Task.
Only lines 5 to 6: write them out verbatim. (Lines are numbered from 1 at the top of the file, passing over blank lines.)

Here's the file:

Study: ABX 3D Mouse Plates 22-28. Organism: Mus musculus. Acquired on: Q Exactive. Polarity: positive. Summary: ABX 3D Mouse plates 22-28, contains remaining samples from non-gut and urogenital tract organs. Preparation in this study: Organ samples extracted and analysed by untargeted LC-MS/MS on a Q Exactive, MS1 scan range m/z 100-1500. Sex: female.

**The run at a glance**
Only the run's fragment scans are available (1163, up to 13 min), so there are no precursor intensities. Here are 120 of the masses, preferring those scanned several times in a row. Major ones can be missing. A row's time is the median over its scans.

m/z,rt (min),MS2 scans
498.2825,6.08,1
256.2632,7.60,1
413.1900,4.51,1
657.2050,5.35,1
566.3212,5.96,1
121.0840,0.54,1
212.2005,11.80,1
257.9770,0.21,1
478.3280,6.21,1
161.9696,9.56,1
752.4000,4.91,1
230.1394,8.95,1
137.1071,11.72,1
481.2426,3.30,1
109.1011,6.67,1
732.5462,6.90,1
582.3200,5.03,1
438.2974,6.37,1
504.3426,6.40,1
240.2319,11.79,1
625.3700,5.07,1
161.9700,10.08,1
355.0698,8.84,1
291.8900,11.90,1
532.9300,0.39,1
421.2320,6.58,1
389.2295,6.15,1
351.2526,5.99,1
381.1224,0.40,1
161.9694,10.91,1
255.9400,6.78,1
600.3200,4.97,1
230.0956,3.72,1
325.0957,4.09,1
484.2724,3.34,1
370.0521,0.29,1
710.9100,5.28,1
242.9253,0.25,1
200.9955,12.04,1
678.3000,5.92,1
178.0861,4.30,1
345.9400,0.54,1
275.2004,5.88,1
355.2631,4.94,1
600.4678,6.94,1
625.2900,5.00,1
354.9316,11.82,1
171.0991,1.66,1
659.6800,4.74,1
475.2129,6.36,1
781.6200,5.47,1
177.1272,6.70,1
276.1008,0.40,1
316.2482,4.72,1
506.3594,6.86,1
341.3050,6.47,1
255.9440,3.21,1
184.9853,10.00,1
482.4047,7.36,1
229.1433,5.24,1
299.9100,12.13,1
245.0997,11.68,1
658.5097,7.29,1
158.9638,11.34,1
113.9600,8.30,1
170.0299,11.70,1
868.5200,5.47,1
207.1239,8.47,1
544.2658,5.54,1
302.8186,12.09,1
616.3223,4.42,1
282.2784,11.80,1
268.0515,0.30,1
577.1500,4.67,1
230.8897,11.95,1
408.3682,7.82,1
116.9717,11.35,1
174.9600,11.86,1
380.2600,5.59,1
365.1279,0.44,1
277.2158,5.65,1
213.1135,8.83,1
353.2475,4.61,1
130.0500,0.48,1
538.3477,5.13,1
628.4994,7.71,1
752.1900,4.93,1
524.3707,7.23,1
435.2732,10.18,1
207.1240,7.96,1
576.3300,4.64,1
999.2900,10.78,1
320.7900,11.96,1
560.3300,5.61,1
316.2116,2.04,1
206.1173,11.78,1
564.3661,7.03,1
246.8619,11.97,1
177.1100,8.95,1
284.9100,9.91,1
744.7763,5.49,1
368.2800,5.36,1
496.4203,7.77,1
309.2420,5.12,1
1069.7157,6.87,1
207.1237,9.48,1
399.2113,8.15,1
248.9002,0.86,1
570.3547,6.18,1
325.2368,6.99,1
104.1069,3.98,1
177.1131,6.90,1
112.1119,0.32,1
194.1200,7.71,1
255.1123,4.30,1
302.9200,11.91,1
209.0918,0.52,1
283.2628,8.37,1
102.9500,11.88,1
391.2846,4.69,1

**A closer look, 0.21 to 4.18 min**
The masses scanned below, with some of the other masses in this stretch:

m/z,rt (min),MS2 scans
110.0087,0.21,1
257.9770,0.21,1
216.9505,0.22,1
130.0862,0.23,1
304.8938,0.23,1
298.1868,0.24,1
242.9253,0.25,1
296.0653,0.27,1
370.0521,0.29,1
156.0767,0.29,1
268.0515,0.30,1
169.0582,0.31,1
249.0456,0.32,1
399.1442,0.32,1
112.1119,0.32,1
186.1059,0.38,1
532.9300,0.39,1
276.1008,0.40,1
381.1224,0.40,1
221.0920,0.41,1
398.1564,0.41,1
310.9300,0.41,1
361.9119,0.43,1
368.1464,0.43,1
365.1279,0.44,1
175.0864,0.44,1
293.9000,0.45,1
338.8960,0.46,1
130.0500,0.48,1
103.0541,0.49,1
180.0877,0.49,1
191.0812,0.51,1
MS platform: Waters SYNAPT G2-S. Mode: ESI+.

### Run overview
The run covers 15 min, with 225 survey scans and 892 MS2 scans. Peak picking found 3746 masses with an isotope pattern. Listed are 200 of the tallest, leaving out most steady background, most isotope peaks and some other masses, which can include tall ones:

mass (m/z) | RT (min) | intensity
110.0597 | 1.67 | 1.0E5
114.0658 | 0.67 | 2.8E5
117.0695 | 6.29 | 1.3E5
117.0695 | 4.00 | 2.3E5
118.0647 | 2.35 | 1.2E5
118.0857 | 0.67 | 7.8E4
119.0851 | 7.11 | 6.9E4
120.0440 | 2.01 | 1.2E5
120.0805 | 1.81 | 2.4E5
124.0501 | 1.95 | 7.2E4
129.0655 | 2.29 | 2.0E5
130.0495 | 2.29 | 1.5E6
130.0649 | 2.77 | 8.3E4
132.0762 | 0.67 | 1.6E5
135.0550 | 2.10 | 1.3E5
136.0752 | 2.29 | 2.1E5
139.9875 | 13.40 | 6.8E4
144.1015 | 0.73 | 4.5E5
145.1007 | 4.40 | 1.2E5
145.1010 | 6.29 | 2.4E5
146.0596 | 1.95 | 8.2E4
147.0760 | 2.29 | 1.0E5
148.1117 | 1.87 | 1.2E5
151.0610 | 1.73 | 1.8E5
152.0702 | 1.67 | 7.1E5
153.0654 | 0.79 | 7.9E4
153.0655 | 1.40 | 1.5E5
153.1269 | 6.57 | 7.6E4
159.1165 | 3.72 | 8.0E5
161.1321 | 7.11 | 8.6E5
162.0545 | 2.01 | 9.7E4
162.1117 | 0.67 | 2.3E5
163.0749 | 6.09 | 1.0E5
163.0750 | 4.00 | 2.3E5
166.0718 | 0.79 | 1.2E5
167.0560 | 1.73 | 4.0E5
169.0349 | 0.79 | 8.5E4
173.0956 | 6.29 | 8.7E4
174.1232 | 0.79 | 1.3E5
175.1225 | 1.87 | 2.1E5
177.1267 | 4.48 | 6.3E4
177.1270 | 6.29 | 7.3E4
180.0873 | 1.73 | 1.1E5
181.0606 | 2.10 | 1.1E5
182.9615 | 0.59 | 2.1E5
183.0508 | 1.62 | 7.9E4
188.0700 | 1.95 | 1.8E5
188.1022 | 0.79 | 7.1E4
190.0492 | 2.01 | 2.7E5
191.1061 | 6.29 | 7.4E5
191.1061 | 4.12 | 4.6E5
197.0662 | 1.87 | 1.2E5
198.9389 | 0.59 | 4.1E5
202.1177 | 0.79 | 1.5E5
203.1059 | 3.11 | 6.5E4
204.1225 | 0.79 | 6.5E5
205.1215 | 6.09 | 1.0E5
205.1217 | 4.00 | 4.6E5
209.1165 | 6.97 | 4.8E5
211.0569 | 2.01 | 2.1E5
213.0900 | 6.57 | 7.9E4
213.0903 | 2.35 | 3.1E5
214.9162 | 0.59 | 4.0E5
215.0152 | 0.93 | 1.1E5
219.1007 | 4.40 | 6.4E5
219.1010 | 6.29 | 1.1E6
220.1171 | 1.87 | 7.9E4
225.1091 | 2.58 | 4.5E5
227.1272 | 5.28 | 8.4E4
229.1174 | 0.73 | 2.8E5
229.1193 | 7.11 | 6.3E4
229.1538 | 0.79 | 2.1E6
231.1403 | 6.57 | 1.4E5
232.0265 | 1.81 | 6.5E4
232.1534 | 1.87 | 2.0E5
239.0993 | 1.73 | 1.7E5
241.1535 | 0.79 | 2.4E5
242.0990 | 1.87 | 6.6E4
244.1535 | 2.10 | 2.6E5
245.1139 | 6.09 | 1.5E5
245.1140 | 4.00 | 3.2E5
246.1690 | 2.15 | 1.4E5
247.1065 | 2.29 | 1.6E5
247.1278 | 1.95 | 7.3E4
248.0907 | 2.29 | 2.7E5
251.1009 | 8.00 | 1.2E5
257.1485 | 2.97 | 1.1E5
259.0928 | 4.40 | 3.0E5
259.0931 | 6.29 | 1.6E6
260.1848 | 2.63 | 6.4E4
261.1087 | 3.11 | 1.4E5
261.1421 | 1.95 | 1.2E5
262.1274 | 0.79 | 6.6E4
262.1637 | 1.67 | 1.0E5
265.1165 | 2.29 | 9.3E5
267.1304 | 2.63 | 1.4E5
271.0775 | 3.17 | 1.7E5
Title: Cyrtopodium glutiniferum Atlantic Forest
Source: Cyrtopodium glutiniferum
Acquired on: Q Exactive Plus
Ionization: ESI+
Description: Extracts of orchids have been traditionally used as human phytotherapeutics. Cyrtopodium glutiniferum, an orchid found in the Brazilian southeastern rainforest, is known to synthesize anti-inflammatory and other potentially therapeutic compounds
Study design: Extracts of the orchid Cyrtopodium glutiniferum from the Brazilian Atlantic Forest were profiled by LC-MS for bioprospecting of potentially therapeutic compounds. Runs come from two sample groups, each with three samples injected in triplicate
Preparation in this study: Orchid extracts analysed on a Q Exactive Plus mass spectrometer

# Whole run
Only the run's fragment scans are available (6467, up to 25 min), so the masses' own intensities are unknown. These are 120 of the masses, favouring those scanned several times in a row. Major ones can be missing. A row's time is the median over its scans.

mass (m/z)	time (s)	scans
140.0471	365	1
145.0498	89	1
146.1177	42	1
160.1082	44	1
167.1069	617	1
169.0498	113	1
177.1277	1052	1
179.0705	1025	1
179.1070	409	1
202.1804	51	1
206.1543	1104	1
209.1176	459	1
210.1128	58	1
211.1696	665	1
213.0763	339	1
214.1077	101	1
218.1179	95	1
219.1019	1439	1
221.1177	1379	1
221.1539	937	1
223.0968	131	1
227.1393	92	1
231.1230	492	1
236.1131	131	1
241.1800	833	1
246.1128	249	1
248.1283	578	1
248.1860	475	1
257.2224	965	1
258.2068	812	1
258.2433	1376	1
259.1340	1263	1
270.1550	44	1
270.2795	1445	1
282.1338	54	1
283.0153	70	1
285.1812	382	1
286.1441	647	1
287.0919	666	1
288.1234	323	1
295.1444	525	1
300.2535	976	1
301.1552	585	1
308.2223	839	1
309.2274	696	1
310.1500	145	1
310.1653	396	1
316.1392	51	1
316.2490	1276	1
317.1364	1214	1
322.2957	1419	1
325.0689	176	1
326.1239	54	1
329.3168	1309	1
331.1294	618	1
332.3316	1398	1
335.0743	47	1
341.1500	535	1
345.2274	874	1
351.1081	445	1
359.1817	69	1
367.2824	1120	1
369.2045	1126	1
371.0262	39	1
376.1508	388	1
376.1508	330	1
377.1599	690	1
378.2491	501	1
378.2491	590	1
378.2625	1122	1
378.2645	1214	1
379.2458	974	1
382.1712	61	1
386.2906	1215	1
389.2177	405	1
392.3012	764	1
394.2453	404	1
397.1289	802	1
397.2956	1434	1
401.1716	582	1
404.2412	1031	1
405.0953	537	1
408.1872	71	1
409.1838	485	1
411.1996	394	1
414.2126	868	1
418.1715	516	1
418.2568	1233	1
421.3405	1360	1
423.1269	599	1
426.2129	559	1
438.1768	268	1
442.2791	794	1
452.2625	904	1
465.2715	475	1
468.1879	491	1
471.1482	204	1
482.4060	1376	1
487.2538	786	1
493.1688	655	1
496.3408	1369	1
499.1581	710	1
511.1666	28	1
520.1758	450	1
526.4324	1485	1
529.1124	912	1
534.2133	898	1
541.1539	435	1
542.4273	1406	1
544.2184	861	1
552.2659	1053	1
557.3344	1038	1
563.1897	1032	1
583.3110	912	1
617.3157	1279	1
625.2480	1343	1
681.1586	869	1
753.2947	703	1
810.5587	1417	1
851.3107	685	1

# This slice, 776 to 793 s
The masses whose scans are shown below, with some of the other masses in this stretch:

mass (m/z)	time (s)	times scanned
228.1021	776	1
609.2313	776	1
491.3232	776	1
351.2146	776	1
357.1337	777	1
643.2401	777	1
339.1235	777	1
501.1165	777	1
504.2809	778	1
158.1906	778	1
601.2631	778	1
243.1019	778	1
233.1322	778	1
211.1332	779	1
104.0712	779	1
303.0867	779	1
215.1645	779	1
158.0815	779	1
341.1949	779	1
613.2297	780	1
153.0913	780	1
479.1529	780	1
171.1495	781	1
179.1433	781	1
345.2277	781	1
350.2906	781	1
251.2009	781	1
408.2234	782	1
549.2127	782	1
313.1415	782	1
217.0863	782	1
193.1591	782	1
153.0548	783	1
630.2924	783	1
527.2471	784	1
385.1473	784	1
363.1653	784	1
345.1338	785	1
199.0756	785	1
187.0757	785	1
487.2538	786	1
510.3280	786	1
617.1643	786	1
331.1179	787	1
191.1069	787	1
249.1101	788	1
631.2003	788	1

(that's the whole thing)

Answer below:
498.2825,6.08,1
256.2632,7.60,1